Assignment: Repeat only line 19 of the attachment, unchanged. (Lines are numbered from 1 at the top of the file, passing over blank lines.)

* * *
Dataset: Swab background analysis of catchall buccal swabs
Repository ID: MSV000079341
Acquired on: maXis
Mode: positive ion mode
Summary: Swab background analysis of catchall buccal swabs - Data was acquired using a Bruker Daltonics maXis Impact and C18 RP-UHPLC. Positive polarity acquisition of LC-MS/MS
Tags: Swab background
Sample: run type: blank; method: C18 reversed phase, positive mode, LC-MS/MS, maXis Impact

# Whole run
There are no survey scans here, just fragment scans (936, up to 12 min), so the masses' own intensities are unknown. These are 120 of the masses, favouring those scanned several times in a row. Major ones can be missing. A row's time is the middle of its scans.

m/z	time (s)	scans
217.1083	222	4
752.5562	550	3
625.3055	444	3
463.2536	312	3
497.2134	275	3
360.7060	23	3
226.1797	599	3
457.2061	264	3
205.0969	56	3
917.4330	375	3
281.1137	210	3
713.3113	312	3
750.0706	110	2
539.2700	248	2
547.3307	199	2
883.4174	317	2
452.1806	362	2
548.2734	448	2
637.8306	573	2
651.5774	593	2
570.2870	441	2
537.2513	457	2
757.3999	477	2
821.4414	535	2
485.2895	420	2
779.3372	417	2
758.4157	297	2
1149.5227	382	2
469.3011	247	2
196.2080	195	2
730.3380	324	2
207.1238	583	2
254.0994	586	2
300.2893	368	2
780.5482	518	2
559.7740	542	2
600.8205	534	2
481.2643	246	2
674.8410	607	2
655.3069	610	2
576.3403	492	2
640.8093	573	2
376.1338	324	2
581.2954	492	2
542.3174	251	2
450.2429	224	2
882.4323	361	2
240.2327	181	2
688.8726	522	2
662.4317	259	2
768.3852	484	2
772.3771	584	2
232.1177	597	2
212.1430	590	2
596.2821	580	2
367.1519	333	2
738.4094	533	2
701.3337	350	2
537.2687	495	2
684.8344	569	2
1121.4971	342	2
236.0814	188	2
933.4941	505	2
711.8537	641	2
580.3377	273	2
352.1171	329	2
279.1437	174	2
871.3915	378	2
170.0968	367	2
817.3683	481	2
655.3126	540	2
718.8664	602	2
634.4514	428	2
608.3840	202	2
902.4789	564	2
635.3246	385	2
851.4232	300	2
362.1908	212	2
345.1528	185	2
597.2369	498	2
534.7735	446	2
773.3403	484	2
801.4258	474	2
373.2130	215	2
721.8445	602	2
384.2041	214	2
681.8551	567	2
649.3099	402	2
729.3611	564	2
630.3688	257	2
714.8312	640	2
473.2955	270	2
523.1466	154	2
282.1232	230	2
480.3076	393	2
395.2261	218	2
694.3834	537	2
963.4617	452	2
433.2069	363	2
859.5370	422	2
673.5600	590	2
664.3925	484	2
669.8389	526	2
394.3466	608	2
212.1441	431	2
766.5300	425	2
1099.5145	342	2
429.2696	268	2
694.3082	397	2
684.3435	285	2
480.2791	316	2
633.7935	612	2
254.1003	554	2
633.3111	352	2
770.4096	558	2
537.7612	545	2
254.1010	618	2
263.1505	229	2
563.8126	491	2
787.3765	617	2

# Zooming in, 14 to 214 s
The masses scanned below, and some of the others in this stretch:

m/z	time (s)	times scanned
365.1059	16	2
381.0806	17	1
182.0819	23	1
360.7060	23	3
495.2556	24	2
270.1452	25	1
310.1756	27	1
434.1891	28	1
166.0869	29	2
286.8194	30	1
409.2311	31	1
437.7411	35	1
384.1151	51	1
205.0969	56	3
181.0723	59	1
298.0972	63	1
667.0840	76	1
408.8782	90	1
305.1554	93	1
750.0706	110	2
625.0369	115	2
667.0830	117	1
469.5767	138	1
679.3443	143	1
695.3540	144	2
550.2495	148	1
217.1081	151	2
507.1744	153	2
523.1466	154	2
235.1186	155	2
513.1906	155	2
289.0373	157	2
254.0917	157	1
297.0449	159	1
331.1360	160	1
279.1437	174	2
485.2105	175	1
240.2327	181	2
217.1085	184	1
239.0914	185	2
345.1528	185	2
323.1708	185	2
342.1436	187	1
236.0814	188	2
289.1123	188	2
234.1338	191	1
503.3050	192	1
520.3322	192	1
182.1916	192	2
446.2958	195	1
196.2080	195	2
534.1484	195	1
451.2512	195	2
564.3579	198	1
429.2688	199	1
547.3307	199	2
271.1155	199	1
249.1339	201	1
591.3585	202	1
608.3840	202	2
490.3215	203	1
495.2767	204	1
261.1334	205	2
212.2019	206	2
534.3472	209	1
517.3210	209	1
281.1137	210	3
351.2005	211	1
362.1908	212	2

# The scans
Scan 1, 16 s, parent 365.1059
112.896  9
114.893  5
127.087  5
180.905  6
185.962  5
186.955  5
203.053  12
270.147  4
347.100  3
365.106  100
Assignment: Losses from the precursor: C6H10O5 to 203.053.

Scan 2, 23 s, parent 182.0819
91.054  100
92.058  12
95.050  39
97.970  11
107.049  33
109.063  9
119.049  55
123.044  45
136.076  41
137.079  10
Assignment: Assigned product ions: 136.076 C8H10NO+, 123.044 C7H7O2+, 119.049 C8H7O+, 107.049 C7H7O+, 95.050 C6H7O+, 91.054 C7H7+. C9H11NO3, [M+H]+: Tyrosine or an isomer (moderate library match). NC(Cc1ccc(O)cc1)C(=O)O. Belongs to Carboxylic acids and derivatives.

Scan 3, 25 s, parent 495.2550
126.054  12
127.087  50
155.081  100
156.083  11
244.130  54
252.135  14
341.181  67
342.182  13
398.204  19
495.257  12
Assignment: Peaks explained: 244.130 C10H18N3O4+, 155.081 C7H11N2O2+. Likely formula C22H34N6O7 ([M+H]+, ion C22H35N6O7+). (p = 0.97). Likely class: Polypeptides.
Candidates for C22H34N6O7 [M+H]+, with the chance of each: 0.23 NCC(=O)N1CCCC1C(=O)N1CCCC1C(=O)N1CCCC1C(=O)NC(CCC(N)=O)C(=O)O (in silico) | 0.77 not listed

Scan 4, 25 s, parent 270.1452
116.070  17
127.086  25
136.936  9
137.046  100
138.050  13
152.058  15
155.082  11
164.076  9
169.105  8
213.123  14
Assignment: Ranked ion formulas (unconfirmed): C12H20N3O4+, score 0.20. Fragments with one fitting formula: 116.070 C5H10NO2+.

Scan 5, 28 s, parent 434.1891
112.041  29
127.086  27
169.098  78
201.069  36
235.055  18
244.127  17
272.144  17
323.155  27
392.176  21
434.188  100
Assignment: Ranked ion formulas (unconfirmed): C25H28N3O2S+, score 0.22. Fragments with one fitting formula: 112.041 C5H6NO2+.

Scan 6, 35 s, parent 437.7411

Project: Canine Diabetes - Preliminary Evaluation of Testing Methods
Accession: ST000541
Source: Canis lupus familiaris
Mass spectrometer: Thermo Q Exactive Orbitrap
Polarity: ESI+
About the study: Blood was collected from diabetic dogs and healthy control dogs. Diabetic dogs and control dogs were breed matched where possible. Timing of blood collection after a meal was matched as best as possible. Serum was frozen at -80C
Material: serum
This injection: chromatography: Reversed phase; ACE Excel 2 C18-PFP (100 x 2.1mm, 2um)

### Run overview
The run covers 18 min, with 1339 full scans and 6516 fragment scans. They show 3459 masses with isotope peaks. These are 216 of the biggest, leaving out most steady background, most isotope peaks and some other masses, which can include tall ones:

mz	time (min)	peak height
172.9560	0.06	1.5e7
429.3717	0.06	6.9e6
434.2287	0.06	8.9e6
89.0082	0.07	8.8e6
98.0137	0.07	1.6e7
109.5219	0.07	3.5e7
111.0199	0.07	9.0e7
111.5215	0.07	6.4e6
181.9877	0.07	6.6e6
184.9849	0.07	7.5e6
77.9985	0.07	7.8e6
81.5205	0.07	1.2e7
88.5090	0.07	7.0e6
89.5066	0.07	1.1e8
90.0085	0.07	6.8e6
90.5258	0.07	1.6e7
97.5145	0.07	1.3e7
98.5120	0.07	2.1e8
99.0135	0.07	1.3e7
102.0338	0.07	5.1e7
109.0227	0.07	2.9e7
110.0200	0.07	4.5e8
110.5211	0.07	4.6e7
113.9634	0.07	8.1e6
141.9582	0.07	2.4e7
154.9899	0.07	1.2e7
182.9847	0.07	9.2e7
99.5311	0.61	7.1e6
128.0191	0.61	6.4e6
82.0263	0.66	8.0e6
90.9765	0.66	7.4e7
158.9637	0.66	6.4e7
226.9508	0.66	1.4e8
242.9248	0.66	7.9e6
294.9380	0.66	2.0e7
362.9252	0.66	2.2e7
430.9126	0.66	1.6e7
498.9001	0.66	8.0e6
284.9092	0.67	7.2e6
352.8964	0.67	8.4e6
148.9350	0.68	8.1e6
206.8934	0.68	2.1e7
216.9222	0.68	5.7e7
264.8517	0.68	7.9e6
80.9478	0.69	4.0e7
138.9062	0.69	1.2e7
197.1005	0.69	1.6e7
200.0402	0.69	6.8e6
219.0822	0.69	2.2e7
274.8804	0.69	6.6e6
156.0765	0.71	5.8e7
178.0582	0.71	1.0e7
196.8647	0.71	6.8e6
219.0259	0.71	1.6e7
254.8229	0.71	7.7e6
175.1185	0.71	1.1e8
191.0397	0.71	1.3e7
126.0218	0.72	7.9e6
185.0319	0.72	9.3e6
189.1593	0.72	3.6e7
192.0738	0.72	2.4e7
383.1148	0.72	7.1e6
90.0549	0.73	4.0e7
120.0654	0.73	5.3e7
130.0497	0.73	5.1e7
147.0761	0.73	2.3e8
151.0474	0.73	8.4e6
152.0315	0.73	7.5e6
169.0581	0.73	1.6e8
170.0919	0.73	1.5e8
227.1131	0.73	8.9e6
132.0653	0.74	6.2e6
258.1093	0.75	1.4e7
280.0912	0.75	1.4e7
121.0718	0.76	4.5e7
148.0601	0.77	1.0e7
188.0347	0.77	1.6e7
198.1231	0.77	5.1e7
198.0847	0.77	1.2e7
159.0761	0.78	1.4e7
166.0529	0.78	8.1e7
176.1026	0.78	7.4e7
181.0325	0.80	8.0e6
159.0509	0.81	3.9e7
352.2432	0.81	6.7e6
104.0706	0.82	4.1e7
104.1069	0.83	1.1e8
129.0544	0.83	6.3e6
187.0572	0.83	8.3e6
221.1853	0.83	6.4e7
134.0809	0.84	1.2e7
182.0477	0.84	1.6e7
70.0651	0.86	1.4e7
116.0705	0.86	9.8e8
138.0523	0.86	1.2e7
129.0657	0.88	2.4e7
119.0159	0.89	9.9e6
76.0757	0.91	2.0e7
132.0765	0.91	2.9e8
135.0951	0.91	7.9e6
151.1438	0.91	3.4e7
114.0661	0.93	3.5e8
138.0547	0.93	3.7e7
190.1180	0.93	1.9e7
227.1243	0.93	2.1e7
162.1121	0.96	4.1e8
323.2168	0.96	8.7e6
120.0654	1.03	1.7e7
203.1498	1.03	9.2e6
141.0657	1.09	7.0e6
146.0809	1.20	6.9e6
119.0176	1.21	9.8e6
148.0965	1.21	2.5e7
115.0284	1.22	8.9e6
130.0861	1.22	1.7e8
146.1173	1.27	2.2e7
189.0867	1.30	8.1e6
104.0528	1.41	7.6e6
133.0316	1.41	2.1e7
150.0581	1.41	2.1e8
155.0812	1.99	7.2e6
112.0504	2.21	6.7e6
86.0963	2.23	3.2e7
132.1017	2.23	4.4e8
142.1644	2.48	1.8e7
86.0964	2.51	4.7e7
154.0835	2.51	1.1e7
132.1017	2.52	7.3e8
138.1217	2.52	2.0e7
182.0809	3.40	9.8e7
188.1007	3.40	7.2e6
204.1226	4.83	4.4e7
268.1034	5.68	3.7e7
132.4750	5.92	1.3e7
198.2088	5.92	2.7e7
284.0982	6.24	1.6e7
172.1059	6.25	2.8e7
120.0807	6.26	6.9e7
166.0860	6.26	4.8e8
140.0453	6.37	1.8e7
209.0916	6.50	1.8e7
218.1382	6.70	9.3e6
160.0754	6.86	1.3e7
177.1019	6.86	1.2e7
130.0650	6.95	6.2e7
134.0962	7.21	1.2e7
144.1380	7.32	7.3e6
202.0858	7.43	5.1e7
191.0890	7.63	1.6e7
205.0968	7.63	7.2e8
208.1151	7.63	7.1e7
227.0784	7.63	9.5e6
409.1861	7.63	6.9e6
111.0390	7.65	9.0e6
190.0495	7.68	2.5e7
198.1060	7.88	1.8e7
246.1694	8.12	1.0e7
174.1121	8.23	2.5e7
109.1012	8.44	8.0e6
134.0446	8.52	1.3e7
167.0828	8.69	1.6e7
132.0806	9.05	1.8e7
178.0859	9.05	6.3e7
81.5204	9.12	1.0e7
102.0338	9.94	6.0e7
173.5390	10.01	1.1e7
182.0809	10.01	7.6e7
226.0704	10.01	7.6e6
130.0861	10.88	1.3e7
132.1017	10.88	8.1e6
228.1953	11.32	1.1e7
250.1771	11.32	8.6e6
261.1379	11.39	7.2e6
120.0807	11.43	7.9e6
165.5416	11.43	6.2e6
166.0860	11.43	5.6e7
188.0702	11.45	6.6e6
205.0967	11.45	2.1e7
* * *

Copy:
205.0969	56	3